PHOENIX — A recent report completed for Arizona Audubon on the economic benefits from visitations to Arizona’s waterways found these recreation areas contributed $13.5 billion to the state’s economy.
The study was completed with guidance from business, civic, governmental, outdoor recreation, conservation and tourism representatives and conducted by economics research firm Southwick Associates, Arizona Audubon stated.
The report builds on a previous Southwick study done in 2012. It examined the economic contribution of outdoor recreation along the Colorado River and its tributaries in Arizona, Colorado, Nevada, New Mexico, Utah, and Wyoming. The impact of waterways — rivers, lakes, reservoirs and streams — are less studied on their economic significance to state and local economies.
Audubon Arizona’s policy manager, Haley Paul, emphasized, “The main reason for the report was to find the value of having water in our rivers, lakes and streams. This provides that value.”
The waterways are worth more economically than mining or golf, she added.
In this new study, Southwick conducted a representative survey of Arizona residents in 2018 to learn where in the state people engaged in outdoor recreation and how much of each activity occurred on or along water bodies. Its intent was to identify what proportion of outdoor recreation participation and spending occurs on or along the water in 2018 and where it occurs within the state.
An advisory committee was formed with members from Friends of the San Pedro River, Arizona Game and Fish Department, Tucson Audubon, Arizona Office of Tourism, Arizona Sportsmen for Wildlife Conservation, Arizona Wildlife Federation, Santa Cruz County, The Nature Conservancy and other organizations across the state.
The report showed visitors to Cochise County generated $279 million annually from 78,000 visitors who come to see the wildlife, camp and fish. The tourism supports 2,000 jobs.
However, Cochise County administrator Ed Gilligan is not so sure about the numbers.
“Tourism is very important to the economic well–being of our county, and there is no question many of our visitors enjoy recreational activities along the San Pedro River,” he said. “I look forward to reading the report to better understand how the statistics were calculated, as they suggest these visitors drive 80 percent of our tourism economy and half of the supporting jobs. That’s an incredible claim.”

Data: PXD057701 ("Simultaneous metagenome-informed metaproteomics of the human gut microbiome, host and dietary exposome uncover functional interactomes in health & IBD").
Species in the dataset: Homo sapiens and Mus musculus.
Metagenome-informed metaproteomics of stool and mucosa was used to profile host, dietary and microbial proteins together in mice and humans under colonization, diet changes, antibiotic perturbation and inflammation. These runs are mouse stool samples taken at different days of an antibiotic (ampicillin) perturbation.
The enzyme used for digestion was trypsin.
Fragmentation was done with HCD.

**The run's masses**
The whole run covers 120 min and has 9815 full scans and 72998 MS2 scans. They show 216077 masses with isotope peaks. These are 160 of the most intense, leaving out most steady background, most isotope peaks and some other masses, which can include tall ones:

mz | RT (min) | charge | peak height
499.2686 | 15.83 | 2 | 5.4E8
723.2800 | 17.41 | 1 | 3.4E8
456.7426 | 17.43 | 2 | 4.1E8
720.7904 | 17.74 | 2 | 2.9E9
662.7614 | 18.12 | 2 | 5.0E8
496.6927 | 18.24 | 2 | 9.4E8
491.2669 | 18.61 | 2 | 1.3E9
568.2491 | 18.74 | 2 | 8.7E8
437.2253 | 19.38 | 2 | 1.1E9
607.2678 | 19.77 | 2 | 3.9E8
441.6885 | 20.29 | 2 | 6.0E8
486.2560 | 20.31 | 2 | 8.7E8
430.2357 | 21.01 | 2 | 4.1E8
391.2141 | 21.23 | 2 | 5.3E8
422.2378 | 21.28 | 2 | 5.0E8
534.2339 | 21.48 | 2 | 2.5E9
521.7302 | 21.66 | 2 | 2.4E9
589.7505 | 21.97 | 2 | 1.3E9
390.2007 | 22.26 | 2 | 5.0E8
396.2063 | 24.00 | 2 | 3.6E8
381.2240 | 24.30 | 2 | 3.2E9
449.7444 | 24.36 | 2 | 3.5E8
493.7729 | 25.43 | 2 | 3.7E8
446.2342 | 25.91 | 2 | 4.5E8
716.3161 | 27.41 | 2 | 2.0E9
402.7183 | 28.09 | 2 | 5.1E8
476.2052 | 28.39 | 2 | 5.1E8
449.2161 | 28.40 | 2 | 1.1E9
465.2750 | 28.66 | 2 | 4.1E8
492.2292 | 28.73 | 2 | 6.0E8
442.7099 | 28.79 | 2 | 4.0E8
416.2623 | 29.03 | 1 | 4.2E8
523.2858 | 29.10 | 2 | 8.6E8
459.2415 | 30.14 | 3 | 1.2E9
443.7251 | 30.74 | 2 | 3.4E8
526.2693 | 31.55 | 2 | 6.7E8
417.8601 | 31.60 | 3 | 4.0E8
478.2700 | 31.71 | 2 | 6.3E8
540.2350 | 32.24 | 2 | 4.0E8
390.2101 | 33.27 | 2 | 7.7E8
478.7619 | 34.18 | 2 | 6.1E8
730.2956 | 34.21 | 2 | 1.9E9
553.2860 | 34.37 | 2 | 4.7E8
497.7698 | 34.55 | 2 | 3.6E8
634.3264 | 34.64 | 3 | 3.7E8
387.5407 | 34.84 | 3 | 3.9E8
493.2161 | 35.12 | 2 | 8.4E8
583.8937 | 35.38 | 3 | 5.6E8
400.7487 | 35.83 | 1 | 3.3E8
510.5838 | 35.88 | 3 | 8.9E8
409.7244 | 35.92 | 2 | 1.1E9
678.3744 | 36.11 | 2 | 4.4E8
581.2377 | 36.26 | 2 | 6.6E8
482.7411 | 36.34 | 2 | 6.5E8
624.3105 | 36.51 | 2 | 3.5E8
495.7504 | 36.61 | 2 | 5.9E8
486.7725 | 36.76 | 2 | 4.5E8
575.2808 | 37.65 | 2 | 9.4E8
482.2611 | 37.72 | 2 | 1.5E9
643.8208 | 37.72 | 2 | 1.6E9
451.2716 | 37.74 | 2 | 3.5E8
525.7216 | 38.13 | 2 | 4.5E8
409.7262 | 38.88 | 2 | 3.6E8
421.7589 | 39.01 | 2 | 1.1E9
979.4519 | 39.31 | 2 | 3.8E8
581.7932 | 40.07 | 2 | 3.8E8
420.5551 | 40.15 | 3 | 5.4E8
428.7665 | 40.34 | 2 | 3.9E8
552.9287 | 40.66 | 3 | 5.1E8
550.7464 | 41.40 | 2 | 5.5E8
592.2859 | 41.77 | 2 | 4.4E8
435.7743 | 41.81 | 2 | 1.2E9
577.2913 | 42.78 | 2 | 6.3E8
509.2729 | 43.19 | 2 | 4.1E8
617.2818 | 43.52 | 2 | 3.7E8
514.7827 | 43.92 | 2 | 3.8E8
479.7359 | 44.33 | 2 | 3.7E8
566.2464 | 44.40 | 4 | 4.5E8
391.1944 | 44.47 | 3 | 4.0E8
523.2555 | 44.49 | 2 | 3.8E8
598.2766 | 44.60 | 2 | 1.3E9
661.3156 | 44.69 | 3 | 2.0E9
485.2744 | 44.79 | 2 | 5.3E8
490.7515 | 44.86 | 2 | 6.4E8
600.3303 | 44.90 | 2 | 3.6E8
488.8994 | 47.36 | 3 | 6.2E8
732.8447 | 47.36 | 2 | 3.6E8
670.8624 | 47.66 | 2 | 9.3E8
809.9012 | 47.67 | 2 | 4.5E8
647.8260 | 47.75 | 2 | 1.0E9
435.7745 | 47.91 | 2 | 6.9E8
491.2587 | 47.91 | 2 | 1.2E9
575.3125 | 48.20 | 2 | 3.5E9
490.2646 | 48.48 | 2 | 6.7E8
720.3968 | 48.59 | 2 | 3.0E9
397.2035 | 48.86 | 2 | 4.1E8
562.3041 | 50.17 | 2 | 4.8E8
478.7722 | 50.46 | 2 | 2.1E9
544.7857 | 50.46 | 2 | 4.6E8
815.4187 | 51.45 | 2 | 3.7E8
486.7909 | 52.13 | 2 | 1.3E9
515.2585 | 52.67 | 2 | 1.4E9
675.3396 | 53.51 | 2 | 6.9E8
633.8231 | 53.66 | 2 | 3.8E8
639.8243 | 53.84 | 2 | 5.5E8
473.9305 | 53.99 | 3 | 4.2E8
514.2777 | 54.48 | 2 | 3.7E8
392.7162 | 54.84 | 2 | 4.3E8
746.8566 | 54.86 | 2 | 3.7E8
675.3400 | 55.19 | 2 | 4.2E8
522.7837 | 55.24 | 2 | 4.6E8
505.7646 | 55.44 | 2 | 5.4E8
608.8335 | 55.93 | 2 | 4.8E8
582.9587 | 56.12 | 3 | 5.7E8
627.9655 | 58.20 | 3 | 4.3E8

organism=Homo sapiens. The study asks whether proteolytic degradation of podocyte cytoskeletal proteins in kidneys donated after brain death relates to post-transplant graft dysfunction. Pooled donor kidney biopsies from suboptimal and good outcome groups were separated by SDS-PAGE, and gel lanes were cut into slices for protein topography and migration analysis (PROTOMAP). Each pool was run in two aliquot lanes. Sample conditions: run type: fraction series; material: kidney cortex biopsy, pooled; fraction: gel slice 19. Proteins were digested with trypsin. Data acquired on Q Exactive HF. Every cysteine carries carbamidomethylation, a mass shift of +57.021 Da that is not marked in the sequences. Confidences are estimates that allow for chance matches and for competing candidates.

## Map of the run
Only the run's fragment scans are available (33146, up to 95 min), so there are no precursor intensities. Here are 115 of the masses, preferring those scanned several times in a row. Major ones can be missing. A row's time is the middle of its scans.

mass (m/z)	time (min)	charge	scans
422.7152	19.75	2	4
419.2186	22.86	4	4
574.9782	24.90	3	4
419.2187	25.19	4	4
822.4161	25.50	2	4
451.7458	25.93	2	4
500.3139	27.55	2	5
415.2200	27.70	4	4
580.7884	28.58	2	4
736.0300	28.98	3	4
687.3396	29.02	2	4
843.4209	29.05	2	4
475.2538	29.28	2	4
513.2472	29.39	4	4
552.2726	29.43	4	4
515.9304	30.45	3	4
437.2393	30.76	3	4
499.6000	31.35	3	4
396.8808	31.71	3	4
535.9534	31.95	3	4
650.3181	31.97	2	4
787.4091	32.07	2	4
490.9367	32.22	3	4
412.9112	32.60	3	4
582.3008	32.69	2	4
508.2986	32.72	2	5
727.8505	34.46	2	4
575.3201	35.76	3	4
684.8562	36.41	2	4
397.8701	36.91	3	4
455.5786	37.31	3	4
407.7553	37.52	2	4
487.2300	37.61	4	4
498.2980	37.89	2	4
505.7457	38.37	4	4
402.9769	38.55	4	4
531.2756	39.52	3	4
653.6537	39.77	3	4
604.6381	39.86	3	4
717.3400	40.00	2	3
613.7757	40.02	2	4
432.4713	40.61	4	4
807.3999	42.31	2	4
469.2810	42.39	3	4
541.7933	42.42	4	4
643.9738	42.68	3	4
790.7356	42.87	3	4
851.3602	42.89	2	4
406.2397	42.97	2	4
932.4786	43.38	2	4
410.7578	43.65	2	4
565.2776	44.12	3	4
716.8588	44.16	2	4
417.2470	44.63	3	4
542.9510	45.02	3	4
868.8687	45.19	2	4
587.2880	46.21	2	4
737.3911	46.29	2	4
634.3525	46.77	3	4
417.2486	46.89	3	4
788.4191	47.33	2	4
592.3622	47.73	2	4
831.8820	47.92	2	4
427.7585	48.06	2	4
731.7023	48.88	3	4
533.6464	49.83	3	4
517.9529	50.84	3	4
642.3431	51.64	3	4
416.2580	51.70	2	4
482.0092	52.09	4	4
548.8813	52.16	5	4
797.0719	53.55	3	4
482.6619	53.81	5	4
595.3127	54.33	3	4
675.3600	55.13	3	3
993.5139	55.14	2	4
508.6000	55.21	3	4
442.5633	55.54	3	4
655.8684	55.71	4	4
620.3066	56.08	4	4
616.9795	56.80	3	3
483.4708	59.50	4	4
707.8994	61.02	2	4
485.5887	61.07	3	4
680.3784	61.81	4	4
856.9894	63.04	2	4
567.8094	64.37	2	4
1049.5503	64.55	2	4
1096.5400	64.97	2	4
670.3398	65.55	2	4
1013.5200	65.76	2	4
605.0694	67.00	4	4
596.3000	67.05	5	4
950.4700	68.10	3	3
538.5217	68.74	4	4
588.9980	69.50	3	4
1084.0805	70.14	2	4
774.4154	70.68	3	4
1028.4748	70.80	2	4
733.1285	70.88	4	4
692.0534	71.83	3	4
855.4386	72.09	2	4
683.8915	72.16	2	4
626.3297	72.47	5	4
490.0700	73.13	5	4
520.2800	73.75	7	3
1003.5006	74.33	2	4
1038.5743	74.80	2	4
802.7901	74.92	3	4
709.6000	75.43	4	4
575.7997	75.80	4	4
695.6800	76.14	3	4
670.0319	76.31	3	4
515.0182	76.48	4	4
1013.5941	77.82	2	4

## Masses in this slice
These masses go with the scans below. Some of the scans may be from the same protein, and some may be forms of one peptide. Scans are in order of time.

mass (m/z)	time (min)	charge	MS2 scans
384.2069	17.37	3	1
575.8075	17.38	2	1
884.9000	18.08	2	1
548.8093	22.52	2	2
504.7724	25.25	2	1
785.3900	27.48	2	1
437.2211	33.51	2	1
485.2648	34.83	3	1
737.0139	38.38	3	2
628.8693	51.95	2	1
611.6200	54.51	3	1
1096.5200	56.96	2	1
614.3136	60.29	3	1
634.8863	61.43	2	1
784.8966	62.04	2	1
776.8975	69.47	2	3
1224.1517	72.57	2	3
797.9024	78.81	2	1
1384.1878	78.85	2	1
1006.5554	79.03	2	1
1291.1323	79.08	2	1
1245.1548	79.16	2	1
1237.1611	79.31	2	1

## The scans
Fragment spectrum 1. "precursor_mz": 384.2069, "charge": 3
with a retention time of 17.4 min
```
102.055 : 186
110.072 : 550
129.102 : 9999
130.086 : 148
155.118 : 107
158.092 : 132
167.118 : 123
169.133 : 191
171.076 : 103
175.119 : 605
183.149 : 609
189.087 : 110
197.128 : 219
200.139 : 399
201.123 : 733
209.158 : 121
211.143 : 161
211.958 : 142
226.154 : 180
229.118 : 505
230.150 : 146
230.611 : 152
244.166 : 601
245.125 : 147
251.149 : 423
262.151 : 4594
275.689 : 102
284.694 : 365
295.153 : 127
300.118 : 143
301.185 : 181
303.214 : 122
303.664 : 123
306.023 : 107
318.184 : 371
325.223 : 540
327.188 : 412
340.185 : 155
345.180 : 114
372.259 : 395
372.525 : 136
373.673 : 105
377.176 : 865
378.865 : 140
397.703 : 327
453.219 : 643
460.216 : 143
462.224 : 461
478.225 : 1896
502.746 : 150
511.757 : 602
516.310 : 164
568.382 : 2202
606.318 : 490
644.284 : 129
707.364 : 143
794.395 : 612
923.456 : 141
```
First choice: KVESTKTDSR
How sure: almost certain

According to the report, waterways around the state are visited by 1.5 million residents each year and contribute $13.5 billion to the state’s economy while supporting some 114,000 jobs.
Paul went on to say, “Water–based outdoor recreation as an industry ranks above mining and golf in terms of total economic output to the state. Expenditures across waterway recreation can include fuel, food, admission fees, guides, lodging, equipment purchases, supplies, permits, apparel accessories and other related expenses.”
She continued, “Without water, much of the economy would be lost. The rivers, lakes and streams of Arizona are an economic powerhouse for our state—these results prove that. The fate of birds and people are deeply connected. Our waterways need to be protected, not only for the vital bird, fish and wildlife habitat they provide, but also to sustain Arizona’s economy today and into the future.”
Colleen Floyd, Director of Research for the Arizona Office of Tourism, commented, “Arizona’s iconic rivers — the Colorado, the San Pedro, the Verde and others — bring in visitors from all over the world who seek the one–of–a–kind recreational opportunities they provide. This creates significant tourism revenue for our communities and an economic incentive to preserve our waterways.”
County spokeswoman Amanda Baillie added, “Natural attractions like the San Pedro River and White Water Draw are actively promoted through the marketing efforts of the Cochise County Tourism Council and its member partners, who recognize the importance of ecotourism to our region. We are happy to see those efforts are paying off, and we look forward to welcoming more visitors to enjoy the animal and bird life, as well as the many outdoor activities, this county has to offer.”
Paul suggests the report, which breaks down statistics county by county, can be a resource for local and state officials to better understand the economic contributions of waterways in their area and how they support their communities.
Paul plans to hit the road with the report results and share them with chambers of commerce, economic development and conservation organizations and county and municipal governments.